We Spoke wIth House Revivalist Weiss about His Dream b2b and How to Stay Mentally Fresh
UK producer and DJ, Weiss, has been a rising player in the scene in recent years. Since busting onto the international dance floor in 2013, Weiss has aligned himself with some of the most prolific players in the global house and techno arena. With his fair share of airtime support from BBC figureheads Pete Tong and Annie Mac, to recent releases through Claude VonStroke's Dirtybird label, Weiss has plenty strong backing to make him an artist-to-watch.
Bringing dance floor friendly house music to the masses, Weiss knows how to mix old and new school sounds in a fresh and inventive way. Comfortable using manipulated bass lines for more booty-pop inducing house music, as well as strong keys for a 90's piano house flourish, Weiss isn't scared to experiment with his sound to keep the crowd grooving.
We caught up with Weiss to discuss his early sources for music inspiration, which DJ he'd dream of doing a 4-hour b2b with, as well as the importance of maintaining your health in such a grueling industry.
EDM.com: So, let's start with the basics. In what genres do you find most of your inspiration? I hear a good amount of Chicago house influence in your production but all the basslines in your tracks are unique to you as a producer. Who were your biggest inspirations both in the house/techno world and outside of it?
Weiss: I’m very eclectic when it comes to music so I find a lot of different genres inspire me on a daily basis. I don’t just listen to House music all day! I love a lot of old 80’s stuff, rock, and classic soul & Disco is a big thing for me. It was always on in my house growing up as a kid, so its influenced me a lot, and I’ve always been huge fans of producers like Herbie Hancock etc. So, I do look for inspiration in some of these older sounds when making music. So, for house, definitely a lot of Old School Chicago sounds inspire me.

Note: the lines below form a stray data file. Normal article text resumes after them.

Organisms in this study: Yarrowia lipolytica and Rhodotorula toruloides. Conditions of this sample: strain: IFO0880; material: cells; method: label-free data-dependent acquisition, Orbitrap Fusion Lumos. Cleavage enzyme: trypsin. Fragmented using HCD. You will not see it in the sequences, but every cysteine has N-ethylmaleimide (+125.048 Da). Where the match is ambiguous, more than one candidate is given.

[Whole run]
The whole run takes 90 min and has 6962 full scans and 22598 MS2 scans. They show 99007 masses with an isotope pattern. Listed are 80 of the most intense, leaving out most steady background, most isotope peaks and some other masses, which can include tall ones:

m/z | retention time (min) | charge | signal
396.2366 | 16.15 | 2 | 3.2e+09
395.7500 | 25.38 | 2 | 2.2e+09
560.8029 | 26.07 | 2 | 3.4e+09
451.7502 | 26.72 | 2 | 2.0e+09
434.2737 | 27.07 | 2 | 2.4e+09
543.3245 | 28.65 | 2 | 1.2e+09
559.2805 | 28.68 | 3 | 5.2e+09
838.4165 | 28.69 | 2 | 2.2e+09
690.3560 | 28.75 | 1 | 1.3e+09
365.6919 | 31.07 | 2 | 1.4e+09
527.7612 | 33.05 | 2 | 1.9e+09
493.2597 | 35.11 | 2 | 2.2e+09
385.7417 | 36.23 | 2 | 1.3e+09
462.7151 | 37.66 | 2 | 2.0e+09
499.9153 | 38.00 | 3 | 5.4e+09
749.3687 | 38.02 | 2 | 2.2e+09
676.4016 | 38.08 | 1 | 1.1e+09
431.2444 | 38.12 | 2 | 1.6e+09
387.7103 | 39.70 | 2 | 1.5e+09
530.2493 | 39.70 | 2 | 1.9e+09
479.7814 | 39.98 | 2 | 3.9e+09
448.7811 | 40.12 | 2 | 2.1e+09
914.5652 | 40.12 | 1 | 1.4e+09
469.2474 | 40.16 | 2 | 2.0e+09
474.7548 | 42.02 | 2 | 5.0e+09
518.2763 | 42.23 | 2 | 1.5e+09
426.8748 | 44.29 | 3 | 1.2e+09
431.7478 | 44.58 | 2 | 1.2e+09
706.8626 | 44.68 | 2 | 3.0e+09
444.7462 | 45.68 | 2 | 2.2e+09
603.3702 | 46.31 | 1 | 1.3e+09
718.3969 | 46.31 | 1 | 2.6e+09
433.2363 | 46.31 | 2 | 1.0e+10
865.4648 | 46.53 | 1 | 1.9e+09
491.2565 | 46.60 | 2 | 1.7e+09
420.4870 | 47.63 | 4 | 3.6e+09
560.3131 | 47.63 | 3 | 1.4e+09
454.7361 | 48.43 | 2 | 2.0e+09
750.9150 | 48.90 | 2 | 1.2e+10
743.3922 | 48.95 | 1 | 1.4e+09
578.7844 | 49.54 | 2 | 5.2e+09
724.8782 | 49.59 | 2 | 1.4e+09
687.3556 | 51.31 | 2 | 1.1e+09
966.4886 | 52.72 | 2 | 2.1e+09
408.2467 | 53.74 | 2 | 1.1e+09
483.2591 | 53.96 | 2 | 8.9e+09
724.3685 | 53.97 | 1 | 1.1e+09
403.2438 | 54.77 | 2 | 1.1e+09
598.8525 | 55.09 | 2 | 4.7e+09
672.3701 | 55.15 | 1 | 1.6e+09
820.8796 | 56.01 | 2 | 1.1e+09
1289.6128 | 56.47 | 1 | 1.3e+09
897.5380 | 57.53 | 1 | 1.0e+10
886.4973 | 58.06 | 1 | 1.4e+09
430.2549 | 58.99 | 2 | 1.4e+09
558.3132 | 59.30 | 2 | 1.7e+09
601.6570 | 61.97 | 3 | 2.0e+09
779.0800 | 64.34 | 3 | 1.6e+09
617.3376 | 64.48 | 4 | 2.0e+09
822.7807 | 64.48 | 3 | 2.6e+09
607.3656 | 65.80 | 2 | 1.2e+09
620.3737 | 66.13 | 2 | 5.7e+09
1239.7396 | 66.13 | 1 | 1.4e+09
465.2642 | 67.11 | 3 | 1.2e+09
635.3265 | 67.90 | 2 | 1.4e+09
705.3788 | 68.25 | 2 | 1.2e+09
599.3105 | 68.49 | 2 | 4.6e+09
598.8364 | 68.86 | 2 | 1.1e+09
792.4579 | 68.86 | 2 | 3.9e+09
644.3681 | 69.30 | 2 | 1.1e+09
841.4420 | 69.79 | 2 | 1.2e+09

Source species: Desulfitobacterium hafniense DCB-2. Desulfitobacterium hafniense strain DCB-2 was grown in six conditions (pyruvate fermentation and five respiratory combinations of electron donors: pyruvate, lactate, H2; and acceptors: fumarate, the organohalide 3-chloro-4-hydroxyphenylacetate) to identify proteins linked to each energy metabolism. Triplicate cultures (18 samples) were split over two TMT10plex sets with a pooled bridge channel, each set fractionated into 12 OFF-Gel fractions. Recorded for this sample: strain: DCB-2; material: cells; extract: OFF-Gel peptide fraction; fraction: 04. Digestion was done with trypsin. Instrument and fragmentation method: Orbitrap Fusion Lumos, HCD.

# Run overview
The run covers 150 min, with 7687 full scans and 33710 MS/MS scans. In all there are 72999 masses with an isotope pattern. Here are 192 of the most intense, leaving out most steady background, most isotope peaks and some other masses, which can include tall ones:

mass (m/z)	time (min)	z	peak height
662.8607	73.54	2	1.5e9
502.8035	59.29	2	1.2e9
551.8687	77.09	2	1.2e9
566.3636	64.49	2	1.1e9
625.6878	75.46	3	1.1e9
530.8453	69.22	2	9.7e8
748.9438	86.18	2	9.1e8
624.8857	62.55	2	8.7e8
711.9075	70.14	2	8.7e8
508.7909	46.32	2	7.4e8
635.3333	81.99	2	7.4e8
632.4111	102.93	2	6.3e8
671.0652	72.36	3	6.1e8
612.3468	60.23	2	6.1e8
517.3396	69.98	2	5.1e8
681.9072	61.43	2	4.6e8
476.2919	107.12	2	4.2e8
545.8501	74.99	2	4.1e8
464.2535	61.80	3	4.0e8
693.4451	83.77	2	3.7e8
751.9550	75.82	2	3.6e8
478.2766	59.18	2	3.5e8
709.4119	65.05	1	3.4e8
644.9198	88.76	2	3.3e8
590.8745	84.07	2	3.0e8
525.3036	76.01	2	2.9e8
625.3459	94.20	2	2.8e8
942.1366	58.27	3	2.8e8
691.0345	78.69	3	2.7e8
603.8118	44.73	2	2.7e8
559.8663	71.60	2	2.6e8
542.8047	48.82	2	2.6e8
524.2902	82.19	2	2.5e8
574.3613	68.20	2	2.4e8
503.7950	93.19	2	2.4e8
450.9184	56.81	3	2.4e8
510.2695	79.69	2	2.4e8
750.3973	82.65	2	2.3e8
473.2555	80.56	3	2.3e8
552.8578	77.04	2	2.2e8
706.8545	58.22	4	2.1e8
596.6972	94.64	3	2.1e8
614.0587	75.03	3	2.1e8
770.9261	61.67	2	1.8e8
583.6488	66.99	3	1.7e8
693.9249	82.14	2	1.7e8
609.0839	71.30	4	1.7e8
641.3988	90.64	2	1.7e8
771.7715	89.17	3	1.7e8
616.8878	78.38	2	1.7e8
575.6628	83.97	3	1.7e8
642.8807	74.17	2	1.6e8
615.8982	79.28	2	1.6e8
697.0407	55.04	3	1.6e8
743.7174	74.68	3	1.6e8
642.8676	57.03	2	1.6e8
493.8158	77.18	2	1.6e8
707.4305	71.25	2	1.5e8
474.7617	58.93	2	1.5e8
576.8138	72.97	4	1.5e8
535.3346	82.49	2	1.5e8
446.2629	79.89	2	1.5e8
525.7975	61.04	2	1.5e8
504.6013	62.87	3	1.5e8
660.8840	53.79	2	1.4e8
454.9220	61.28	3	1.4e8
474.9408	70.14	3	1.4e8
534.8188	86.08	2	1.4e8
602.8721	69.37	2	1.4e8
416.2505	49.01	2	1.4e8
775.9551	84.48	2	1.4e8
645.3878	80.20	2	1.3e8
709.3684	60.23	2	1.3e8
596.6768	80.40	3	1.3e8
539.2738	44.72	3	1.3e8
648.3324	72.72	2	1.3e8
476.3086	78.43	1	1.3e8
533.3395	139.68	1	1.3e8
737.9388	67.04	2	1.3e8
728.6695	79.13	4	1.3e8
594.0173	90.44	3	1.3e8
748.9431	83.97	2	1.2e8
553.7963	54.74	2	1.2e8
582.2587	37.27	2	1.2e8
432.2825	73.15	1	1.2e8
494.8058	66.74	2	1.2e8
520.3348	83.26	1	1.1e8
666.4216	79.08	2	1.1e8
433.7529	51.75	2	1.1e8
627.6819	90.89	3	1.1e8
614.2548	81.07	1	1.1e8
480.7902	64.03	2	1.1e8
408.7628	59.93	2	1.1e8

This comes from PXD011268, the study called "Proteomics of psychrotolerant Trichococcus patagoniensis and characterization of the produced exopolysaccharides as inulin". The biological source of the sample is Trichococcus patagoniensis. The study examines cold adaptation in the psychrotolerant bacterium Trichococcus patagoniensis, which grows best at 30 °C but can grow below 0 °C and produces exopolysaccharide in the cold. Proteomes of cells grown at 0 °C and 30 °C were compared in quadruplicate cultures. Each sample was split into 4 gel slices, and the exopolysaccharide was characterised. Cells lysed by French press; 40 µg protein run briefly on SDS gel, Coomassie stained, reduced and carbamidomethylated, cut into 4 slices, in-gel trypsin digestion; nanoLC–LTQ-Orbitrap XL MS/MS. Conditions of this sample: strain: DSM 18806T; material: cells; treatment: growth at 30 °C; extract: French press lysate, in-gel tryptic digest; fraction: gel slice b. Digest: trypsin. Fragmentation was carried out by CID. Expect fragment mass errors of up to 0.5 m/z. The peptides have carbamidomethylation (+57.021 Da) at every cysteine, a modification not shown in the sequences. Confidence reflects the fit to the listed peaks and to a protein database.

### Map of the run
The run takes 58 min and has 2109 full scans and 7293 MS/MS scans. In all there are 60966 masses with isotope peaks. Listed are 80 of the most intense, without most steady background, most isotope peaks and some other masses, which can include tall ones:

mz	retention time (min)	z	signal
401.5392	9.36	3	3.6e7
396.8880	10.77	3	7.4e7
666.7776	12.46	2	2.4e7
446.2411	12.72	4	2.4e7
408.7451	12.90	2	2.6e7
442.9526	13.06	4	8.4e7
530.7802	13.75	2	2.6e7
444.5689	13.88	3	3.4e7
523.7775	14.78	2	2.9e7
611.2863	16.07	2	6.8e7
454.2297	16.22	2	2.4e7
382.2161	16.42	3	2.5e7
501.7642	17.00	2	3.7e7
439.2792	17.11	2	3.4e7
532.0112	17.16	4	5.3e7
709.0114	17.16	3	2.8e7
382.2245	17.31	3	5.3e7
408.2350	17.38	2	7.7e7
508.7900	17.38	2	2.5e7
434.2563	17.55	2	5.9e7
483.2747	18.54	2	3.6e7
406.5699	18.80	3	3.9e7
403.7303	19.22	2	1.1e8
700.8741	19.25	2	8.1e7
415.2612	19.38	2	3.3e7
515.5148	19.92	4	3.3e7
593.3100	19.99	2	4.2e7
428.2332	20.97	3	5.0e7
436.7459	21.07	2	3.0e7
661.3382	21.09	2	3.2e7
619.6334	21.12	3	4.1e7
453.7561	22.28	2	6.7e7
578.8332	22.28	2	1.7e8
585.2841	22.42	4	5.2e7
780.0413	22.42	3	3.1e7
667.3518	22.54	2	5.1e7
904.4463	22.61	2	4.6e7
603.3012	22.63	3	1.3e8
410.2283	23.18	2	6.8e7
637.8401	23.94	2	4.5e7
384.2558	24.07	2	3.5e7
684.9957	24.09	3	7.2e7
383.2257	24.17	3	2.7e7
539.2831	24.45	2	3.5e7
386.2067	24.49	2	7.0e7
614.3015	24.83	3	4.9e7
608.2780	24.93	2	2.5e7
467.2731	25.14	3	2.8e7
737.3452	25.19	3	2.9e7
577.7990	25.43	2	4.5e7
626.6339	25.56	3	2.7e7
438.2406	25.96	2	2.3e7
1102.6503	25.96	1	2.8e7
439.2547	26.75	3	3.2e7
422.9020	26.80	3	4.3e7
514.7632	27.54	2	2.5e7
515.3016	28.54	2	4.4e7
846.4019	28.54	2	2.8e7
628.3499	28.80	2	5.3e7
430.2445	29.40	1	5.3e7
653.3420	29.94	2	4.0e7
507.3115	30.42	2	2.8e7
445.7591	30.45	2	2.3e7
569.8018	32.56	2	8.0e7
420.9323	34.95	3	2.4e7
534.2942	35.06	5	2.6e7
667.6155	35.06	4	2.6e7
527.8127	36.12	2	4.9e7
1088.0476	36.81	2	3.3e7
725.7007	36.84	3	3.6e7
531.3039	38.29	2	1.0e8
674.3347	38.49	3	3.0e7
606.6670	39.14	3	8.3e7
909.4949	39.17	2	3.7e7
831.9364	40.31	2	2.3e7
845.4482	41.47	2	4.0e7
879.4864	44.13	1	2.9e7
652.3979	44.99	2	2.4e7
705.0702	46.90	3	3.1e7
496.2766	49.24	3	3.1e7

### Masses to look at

At what point in your life did you say to yourself, "Hey I think I can make something like that!"
In terms of when I first started producing it was pretty much the next logical step from Dj’ing and first playing around with my older brothers decks. I was so interested in how these sounds were made, and all the small details that go intro making electronic music. I wanted to find out more so looked straight into it. I guess when it first clicked when I started feeling comfortable using software and some of the first few bits of hardware I had in my bedroom studio, then I knew this is what I wanted to do! But I’m always inspired by other people’s music everyday!! When I hear something new or fresh it often gives me inspiration to start something new and helps my creativity with new ideas.
How long were you producing before you were sure that your first track was ready for release?
I’d been working in a studio down in Brighton for about two years as an engineer before I came back home and got my own proper studio setup. That's when I would say I knuckled down for a good couple of years before I found my own style that I was happy with and that I thought represented me and had its own unique sound. So really it was a good 4-5 years before I felt happy to start sending music out to labels!
When did you really start to see your career pick up some speed?
Well I’ve been releasing music for quite some time now, but with Weiss it kicked off after I released “My Sister” in 2013. It all went a bit crazy and I started to tour a lot more, it’s been great since then but I’ve always been growing and developing as an artist. For me its felt like its really clicked into place since the beginning of last year, I’m really happy with the music I’m releasing and the sound I’m producing.